Ask Bullmore: How can I better manage competing relationships?
A view from Jeremy Bullmore

Ask Bullmore: How can I better manage competing relationships?

Agony uncle Jeremy Bullmore has some advice for the marketing director at a global brand.

Dear Jeremy, As the marketing director at a global brand, I am responsible for implementing global campaigns in the UK. As a franchisee business, I then have to get buy-in from franchisees, which inevitably brief their agencies differently. I think the global team view this as a failure on my part to sell their message to the franchisees. How can I better manage these competing relationships?

What you’ve neatly outlined here is the marketing equivalent of the 19th-century Schleswig-Holstein Question, of which Lord Palmerston remarked: "Only three people have ever really understood this business: the Prince Consort, who is dead; a German professor, who has gone mad; and I, who have forgotten everything about it."

It’s bad enough trying to get a single national franchisee to see the virtue of marketing materials approved by a central global team perched on top of a corporate building several thousand miles away – and even further away in their understanding of local conditions. But worse: your responsibility is the whole of the UK, where you might have been expected to have just the one franchisee but in fact appear to have several, each of which seems to have its own strategy and its own agency.

You must be tempted, like the German professor, just to give up and go mad. Please do not expect a simple solution from me.

First, double-check those franchise contracts. What do they say about centrally produced marketing materials? Are franchisees bound to accept them or do they have any licence?

If you can do a bit of legal enforcement, it will simplify your life – though, naturally, at the expense of what little remains of your popularity. But by far the most useful thing you can do – even if the most difficult – is to persuade your global team to devise an advertising campaign that follows what I shall call The Hamlet Formula.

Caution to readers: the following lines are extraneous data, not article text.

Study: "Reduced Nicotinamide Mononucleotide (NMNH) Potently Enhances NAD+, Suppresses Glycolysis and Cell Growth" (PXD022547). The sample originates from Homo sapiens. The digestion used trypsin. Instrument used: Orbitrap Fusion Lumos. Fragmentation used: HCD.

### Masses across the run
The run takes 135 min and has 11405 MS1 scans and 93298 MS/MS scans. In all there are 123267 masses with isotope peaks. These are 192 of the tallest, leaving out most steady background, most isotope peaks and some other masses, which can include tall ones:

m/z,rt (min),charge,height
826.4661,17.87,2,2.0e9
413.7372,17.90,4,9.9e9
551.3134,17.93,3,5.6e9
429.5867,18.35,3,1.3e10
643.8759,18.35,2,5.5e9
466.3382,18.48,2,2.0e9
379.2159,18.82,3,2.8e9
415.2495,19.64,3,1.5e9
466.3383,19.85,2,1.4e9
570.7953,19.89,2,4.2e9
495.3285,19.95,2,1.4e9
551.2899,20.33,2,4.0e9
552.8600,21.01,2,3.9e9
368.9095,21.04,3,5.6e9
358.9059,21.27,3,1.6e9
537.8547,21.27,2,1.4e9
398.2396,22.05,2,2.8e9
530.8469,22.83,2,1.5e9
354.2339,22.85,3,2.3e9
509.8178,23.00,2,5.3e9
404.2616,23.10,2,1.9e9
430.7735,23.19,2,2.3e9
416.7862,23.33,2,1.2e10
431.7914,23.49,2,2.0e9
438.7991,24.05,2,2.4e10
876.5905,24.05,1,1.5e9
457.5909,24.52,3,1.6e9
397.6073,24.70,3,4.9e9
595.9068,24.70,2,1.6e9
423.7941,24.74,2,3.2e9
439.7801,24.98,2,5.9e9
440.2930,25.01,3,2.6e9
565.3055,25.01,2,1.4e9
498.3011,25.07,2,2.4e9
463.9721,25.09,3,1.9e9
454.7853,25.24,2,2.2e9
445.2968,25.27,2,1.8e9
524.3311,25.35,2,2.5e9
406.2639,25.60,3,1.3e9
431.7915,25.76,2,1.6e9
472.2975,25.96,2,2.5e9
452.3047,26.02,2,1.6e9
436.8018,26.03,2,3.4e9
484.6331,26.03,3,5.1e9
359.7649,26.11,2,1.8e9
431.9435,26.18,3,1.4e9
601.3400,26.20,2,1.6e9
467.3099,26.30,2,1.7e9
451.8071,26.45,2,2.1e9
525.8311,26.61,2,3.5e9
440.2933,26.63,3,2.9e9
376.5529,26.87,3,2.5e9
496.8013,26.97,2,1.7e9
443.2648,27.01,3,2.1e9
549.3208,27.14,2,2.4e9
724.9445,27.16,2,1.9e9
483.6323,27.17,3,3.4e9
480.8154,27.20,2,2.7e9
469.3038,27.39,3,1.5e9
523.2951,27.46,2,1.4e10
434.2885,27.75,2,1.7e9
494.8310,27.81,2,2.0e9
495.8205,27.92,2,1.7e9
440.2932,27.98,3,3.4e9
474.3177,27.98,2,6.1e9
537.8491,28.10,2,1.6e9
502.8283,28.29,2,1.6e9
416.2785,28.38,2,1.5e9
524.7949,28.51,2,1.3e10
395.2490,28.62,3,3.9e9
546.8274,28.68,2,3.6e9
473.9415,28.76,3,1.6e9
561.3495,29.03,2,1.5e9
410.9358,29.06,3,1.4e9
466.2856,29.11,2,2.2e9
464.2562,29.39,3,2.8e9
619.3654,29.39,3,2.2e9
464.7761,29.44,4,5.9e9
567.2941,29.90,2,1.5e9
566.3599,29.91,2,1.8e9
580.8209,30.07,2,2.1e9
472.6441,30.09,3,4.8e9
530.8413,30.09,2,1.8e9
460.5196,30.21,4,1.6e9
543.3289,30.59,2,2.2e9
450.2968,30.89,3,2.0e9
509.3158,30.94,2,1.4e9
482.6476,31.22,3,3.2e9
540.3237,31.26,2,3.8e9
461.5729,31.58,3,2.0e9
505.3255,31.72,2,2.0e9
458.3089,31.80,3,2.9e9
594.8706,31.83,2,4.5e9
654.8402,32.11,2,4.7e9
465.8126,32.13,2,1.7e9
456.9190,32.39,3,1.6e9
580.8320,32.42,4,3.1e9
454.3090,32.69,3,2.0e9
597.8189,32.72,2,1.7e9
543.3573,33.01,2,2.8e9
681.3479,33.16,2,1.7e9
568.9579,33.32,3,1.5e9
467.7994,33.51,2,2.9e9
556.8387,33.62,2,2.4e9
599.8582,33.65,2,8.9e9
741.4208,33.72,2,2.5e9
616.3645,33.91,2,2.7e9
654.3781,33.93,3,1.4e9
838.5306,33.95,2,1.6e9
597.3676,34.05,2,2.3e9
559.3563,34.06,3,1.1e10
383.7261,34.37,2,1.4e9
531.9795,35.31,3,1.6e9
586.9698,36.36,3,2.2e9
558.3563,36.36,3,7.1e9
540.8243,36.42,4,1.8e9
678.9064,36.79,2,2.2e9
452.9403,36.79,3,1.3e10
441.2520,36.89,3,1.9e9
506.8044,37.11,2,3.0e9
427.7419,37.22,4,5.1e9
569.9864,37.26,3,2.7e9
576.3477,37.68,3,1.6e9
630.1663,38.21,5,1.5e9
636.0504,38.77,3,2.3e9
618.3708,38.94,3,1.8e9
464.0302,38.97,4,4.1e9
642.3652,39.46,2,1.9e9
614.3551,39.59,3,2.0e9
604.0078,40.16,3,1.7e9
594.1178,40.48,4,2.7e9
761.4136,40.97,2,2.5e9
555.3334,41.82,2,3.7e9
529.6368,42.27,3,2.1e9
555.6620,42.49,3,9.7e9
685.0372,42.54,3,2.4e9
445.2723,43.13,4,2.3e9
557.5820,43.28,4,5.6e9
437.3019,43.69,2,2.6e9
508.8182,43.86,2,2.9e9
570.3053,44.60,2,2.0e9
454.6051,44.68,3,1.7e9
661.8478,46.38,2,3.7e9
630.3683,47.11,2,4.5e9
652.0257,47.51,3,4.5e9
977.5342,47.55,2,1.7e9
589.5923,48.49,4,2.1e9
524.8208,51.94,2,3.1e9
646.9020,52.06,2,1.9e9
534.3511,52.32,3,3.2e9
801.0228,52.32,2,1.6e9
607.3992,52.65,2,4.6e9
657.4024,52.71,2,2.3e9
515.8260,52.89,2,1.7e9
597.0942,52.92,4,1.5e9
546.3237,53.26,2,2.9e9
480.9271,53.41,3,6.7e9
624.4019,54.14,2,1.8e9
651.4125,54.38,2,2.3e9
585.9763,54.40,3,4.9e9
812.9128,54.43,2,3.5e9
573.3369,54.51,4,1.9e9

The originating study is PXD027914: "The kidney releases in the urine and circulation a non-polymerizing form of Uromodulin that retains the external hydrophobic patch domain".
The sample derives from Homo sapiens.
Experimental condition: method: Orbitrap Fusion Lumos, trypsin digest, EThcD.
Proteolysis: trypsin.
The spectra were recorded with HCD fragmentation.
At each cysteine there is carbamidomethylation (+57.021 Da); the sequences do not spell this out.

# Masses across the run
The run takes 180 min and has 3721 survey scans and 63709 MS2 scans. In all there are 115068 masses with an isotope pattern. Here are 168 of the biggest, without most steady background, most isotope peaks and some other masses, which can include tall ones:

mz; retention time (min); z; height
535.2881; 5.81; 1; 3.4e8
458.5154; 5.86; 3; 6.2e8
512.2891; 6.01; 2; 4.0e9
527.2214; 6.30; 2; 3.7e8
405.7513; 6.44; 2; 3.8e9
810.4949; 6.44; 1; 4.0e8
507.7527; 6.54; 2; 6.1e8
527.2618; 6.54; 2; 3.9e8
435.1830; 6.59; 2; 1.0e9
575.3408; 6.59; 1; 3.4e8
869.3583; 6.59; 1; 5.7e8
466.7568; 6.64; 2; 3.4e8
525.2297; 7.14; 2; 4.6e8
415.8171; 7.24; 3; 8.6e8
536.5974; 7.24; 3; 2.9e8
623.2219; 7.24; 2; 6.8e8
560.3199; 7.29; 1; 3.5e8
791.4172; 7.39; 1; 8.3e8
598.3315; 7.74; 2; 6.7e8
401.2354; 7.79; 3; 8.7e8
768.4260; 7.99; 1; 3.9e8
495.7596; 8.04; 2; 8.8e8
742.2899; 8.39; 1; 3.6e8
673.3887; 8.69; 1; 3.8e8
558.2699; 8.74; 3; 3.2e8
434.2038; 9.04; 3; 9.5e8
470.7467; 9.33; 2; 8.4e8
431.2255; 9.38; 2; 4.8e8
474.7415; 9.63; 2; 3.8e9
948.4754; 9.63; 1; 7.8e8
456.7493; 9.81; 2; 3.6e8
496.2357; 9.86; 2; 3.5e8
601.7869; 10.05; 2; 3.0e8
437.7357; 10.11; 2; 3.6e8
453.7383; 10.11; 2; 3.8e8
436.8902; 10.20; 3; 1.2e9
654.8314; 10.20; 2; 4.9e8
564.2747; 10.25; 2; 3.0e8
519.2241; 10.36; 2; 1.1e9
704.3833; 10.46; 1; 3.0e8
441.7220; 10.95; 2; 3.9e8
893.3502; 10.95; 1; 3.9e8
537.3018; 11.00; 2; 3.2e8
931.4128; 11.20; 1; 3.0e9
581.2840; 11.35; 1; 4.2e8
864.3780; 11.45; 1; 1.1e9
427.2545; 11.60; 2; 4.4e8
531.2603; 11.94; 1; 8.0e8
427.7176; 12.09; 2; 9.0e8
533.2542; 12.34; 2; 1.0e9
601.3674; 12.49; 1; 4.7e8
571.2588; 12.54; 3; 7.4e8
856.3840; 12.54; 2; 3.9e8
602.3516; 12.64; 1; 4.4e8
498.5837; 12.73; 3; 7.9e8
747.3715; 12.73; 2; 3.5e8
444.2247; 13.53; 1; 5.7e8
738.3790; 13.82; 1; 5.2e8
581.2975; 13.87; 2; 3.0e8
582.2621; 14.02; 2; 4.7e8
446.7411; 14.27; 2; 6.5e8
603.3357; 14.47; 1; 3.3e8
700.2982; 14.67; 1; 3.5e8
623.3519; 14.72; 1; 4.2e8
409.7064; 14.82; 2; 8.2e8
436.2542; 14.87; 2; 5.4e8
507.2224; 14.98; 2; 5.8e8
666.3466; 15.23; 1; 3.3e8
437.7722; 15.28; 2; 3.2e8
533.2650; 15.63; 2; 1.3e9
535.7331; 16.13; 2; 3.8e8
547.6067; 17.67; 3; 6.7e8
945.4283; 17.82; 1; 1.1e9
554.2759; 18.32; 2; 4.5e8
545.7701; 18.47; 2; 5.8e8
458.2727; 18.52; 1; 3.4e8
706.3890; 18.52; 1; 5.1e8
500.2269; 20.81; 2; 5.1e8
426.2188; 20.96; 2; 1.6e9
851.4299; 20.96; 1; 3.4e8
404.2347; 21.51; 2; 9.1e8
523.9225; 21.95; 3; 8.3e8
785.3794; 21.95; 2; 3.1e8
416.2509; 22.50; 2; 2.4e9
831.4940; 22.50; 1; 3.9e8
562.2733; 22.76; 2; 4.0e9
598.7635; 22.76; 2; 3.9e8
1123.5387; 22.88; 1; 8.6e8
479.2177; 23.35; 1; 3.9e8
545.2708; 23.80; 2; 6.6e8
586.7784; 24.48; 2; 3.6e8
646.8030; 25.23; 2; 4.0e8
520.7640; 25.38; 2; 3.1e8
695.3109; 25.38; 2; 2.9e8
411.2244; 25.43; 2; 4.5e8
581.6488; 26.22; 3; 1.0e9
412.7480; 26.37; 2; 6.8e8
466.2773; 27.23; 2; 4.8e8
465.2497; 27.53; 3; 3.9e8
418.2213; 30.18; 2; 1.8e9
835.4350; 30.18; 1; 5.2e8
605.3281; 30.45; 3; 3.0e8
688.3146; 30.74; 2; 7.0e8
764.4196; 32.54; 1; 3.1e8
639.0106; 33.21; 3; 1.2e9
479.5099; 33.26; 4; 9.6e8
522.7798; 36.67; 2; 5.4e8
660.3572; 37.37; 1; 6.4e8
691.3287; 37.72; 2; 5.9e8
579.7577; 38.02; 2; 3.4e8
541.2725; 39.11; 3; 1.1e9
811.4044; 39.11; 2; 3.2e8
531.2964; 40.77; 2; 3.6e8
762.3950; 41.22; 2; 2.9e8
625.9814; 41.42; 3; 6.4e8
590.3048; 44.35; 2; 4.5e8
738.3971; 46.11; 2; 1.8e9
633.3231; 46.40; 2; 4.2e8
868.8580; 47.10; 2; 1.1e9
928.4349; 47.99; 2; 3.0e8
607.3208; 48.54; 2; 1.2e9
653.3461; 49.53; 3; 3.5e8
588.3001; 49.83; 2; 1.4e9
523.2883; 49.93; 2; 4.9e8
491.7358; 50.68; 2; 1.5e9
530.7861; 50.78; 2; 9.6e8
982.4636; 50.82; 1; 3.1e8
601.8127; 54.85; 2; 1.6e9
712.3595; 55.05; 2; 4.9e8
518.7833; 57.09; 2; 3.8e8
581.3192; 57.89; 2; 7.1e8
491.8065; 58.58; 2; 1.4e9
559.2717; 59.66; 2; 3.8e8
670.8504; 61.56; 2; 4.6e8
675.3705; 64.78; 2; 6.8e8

There is the central theme – "Happiness is a cigar called Hamlet" – that is dictated and, on pain of death, inviolate; and then there are the expressions of that theme, which are infinite in their potential variety.

A campaign of this kind delivers what Schleswig-Holstein so sorely lacked: not a compromise but a solution that combines consistency of theme with freedom to exemplify. (Think also Specsavers, Carling Black Label and many others.)

So you don’t just permit your franchisees to make a creative contribution but you actively encourage them to do so: to invent and fine-tune original expressions to suit the characteristics of their particular territory, while insisting that they stick steadfastly to the global theme.

Dear Jeremy, I’ve heard the advice that managers should let their employees fail to get better. But I’m a perfectionist and also want to make sure we’re doing a good job – how do I let go and give them room to grow while still hitting our targets?

Some go further: you don’t just allow your employees to fail, you embolden them to do so and penalise them if they don’t.

As I think I’ve said before, I’ve never found failure in need of artificial inducement. In my experience, enough failures crop up spontaneously.

Your question implies that, by curtailing their freedom – by deliberately exercising your perfectionist stewardship – you will reduce, if not eliminate, the incidence of failure. You’re wrong. It’s true that you may avert some – but you will induce others.

Like weeds in a driveway, failures will always find their way through. The trick is not to avoid mistakes but to make cunning use of their aftermath. Some people are so ashamed to have been associated with failure that they become incapable of incisive thought or action. That’s when you tell them that you never trust anyone fully until they’ve lived through their first failure: so congratulations.

Dear Jeremy, My friend who works in another industry has had training in dealing with different personality types. Do you think it would help people in adland?

My guess is that it would be as disastrous as most attempts at "personalisation" turn out to be. I bet you don’t think that you belong to a personality type yourself and would be deeply affronted if some impertinent marketer assumed you did.

Jeremy Bullmore welcomes questions via or by tweeting @Campaignmag with the hashtag #AskBullmore.